It was on our final Saturday that we heard that flights from Jet2 were being turned around mid-flight, and that the Island was likely to be going onto lockdown. That night there was a strange atmosphere in the town. The restaurant we were in was packed, mainly with local Spanish people who were out for a last hurrah, but the rest of the town was pretty deserted. We retreated back to the hotel and the comfort of the hot tub and bottle of Spanish brandy fairly early.

The next day we traveled for our scheduled flight back to the UK which departed an hour late due to a lack of Air Traffic Controllers, but we got home ok.
It was when sitting in the comfort of my own home that the reality of a lockdown really hit me. Whilst we’d been away we’d frequented the same bars and restaurants as previous years, with one notable and welcomed exception. These people probably don’t have deep pockets and a close down of business will no doubt have a major impact on them. Here are the guys that we visited and we’re worried about. 

Obviously the whole of the resort will be impacted and we can but hope that when things turn around, and they will, there will still be holiday resorts around the world and in the UK to visit. I follow a number of Cornish pages on Facebook, the locals there are urging holiday makers to stay away for the time being as the infrastructure just couldn't cope with a mass outbreak, I truly hope folk heed this request. Holiday's will happen again, lets just get through this crap first. 

Tapas Oscars

We’ve been going to Oscars Tapas for the last few visits to the Island. The food is authentic Spanish, from tapas to suckling pig and goat. Often we were the only non-local Spanish people in the restaurant. The staff were great, one advantage of being a Lary is that you’re usually recognised quite quickly. The young lady in the photo served us each time we visited, by the second time she was reaching for the bottle of Rioja as we were looking at the menu, and not giving us the pudding menu and just delivering us the milk rice infused with orange, she’d then share a honey rum with us before we made our merry way home to the hot tub and brandy.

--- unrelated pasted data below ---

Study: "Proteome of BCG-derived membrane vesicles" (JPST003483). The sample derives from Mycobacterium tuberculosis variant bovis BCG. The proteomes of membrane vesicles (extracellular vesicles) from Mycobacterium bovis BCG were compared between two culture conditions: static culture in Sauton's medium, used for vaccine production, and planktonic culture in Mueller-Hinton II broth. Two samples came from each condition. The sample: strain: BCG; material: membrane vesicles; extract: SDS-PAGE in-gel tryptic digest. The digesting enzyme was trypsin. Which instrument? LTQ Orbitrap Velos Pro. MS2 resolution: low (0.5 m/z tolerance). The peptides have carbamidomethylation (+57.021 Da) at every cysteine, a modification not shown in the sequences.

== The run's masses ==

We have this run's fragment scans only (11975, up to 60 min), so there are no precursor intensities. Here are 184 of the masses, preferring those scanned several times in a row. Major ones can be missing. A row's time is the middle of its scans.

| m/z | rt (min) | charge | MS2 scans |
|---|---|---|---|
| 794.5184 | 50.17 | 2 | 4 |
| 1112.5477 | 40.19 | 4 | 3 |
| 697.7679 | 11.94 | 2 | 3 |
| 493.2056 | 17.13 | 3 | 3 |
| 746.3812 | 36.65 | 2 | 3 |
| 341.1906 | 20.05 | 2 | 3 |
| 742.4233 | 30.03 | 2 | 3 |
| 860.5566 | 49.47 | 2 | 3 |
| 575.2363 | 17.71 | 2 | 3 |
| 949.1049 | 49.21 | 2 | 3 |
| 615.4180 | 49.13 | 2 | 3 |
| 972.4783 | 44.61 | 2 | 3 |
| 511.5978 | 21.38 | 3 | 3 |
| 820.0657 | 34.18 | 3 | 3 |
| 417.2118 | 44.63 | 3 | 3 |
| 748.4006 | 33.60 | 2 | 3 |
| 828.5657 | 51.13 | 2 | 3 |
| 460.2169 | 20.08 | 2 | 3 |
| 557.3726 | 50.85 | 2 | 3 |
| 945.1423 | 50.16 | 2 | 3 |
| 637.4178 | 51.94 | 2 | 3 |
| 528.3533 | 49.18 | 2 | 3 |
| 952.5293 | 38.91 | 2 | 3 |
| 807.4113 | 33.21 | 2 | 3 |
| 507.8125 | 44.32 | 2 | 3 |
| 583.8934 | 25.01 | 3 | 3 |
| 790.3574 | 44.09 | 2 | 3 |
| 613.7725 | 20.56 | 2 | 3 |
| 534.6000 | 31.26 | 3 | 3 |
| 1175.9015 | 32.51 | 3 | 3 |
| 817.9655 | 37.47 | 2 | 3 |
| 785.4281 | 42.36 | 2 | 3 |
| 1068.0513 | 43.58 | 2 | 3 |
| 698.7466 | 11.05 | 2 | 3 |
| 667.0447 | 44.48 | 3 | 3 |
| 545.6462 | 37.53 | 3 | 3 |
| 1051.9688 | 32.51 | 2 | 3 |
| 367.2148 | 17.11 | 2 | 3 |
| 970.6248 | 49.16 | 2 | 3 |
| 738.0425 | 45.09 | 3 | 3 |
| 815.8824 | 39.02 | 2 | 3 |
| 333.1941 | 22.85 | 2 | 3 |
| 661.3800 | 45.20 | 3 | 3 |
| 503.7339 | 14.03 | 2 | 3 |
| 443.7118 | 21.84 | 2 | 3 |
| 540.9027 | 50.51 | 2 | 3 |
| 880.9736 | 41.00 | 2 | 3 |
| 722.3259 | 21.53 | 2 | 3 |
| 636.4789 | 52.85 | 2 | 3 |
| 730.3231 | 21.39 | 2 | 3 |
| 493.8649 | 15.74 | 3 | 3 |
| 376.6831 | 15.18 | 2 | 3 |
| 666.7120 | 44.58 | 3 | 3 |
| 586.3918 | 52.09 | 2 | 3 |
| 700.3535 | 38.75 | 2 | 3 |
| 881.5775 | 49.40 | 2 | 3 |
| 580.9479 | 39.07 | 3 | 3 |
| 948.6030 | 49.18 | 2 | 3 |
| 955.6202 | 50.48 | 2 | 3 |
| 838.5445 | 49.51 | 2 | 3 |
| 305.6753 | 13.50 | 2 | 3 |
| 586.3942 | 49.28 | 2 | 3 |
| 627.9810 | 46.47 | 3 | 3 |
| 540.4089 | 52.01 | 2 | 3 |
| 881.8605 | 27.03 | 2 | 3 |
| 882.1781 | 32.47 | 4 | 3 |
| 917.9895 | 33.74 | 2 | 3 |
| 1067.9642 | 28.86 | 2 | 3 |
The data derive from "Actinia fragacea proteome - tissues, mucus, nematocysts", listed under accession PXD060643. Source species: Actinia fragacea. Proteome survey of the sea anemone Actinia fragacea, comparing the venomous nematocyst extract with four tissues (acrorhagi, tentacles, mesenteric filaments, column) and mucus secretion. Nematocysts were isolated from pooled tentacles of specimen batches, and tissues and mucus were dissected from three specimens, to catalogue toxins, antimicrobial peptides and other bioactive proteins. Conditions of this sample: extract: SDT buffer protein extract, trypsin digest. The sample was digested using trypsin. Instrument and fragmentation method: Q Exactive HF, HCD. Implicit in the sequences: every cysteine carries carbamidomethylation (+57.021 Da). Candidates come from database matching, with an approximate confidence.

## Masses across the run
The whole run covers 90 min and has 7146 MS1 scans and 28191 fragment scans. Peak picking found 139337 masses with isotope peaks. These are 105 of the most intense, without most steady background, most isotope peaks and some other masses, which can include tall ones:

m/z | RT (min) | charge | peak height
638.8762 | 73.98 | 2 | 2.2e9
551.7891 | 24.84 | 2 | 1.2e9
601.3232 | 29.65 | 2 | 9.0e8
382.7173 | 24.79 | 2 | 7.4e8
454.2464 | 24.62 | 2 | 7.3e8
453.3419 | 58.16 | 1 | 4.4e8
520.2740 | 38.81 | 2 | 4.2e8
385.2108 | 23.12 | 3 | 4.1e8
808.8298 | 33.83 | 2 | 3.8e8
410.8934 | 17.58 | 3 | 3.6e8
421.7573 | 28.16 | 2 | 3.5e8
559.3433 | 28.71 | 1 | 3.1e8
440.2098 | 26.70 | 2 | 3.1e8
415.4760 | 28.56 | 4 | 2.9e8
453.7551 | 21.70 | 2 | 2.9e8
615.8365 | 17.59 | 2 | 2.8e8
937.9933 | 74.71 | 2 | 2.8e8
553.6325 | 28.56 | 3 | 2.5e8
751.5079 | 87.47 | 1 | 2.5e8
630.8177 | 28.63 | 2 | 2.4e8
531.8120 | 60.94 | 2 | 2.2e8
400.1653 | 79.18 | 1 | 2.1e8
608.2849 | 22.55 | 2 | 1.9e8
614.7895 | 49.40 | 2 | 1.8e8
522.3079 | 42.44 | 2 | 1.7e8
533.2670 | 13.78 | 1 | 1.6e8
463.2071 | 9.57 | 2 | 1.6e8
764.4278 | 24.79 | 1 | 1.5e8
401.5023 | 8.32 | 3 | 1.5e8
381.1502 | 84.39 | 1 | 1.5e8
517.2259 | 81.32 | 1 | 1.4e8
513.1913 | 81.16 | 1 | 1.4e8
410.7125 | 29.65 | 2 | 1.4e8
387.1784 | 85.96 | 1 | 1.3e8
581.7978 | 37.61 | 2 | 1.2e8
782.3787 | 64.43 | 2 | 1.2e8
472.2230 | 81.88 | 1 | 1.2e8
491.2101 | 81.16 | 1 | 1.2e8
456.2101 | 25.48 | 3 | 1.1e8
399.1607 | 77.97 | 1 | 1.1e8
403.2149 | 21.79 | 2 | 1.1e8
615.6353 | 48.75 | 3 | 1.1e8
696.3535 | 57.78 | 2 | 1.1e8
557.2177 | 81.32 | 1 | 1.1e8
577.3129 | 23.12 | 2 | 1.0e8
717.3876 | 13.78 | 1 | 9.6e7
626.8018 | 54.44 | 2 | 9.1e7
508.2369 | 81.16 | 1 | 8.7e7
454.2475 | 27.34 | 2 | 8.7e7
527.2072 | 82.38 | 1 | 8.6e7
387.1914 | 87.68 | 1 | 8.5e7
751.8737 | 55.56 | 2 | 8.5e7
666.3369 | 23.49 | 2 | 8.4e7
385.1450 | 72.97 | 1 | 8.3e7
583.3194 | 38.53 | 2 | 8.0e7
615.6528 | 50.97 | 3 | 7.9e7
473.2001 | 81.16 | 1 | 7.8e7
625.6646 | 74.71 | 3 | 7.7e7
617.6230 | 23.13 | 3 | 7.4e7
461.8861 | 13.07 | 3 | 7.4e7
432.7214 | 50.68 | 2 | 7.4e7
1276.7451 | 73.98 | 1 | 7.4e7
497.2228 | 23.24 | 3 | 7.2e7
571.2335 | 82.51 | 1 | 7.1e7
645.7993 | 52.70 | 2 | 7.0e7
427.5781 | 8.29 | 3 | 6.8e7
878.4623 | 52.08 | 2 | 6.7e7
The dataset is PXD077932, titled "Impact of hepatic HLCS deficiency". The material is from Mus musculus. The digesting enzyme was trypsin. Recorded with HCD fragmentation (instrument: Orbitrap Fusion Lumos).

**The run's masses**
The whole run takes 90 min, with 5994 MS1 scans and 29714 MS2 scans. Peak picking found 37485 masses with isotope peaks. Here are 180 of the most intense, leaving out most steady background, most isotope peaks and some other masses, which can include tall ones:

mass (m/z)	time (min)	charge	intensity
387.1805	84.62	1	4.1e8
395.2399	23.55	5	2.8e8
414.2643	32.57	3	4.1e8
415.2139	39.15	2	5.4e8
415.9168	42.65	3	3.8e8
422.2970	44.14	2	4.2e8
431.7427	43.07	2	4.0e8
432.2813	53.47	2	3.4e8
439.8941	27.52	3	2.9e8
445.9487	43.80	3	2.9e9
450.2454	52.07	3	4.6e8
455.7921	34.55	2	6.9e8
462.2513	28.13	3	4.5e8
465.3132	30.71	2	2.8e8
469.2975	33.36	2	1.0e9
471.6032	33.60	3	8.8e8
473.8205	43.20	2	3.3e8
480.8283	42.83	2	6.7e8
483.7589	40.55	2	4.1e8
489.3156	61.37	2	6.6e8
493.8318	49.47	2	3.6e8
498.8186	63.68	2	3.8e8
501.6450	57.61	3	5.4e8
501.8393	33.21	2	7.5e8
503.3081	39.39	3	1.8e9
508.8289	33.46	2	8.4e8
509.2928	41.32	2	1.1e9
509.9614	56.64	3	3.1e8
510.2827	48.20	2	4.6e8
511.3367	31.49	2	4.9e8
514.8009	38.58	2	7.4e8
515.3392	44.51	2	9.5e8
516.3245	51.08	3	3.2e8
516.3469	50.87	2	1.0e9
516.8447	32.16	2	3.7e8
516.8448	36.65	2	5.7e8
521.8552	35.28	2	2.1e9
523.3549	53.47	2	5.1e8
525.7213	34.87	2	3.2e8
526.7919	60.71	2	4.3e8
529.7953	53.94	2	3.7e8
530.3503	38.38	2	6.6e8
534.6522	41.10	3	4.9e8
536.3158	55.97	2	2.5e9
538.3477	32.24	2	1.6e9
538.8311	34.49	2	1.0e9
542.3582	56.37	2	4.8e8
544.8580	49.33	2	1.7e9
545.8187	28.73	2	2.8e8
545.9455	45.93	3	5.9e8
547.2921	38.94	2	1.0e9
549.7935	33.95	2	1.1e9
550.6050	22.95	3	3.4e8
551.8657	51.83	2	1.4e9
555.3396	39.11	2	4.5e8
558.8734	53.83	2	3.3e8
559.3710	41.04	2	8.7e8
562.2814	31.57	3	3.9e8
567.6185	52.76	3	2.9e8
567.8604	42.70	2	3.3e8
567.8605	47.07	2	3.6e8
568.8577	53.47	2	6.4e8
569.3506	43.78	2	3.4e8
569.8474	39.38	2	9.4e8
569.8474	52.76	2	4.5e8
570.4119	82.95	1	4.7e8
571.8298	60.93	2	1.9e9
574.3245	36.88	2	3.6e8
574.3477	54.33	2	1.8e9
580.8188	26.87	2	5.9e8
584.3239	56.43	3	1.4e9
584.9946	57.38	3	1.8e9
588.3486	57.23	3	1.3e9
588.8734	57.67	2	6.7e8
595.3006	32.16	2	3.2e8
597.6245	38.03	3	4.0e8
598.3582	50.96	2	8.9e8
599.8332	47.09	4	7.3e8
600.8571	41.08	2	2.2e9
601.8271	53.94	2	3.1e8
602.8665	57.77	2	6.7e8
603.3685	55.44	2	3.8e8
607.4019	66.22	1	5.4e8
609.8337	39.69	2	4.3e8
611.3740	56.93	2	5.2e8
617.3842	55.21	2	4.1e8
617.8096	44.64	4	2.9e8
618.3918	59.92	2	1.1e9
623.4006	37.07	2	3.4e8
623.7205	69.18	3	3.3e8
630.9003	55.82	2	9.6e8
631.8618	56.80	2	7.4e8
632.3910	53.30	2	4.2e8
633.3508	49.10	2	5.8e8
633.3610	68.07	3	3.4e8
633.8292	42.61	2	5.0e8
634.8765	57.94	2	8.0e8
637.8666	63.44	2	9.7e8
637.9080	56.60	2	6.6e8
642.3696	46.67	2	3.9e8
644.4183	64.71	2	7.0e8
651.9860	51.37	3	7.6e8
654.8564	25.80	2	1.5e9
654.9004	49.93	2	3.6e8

Alegria Cocktail Bar

We’d used the cocktail bar once the last time we’d been, however this year it was our place of choice each evening before deciding where to go for dinner. Now, I’m a big fan of the TV series Mad Men. One of the main characters was Don Draper who drank something called “Old Fashioned” so when I saw it on the menu I thought I’d give it a go, blimey it was good. Here’s the recipe –

·         50ml bourbon or rye whiskey
·         ice
·         5ml 2:1 sugar syrup
·         2 dashes Angostura bitters
·         orange
 or lemon zest to garnish (lemon for rye whiskey, orange for bourbon)

The service was never rushed in the bar (or even quick), but it was attentive and small plates of tapas were brought out to enjoy whilst waiting for the drinks to arrive. It’s a lovely bar to “people watch” from. What really stood out for both of us was the different attire folk were wearing. The holiday makers were generally in shorts and T-Shirts, the local in puffa jackets and scarves!
By the final night of our holiday, when the news of closure had broken the barman was taking no risks whilst shaking 

Dehesa de Salamanca (No relation to Hector)

Now for the newly discovered place for us, that was a real hidden gem. Situated on the corner between Oscars and Alegria was a restaurant that neither Carol nor I could remember seeing before. It was almost like a Mr Ben moment where a building appeared where one had never existed before J A lot of the restaurants employ people outside to try and get customers in. Instead of the usual “Hi Guys, table for two? Best steak on the Island” we heard a “Hello, would you like to try some of our cheese and salami? If you like it perhaps you’ll come back one night.” To my dismay I can’t remember the name of the chap, he was Greek and the name had for more letters in it that a normal Anglo Saxon can handle. We stopped, had some cheese which was delicious and said we’d be back the next night (Wednesday). Dimitri (Not his name) explained that Wednesday was the night they were closed, but he’d love to see us on Thursday. This non pushy sales pitch persuaded us to change our minds and take a table for two that night. Earlier in the holiday I’d had perhaps the worst meal out for a number of years. Pork ribs which were so tough they were inedible. I was slightly dismayed to see that Dehesa de Salamanca specialised in pork dishes. However my fears were unfounded. I ordered pork cheeks on the promise that they’d be tender…………… melt in the mouth would have been a better description, one of the best meals I’ve had in five visits to Corralejo.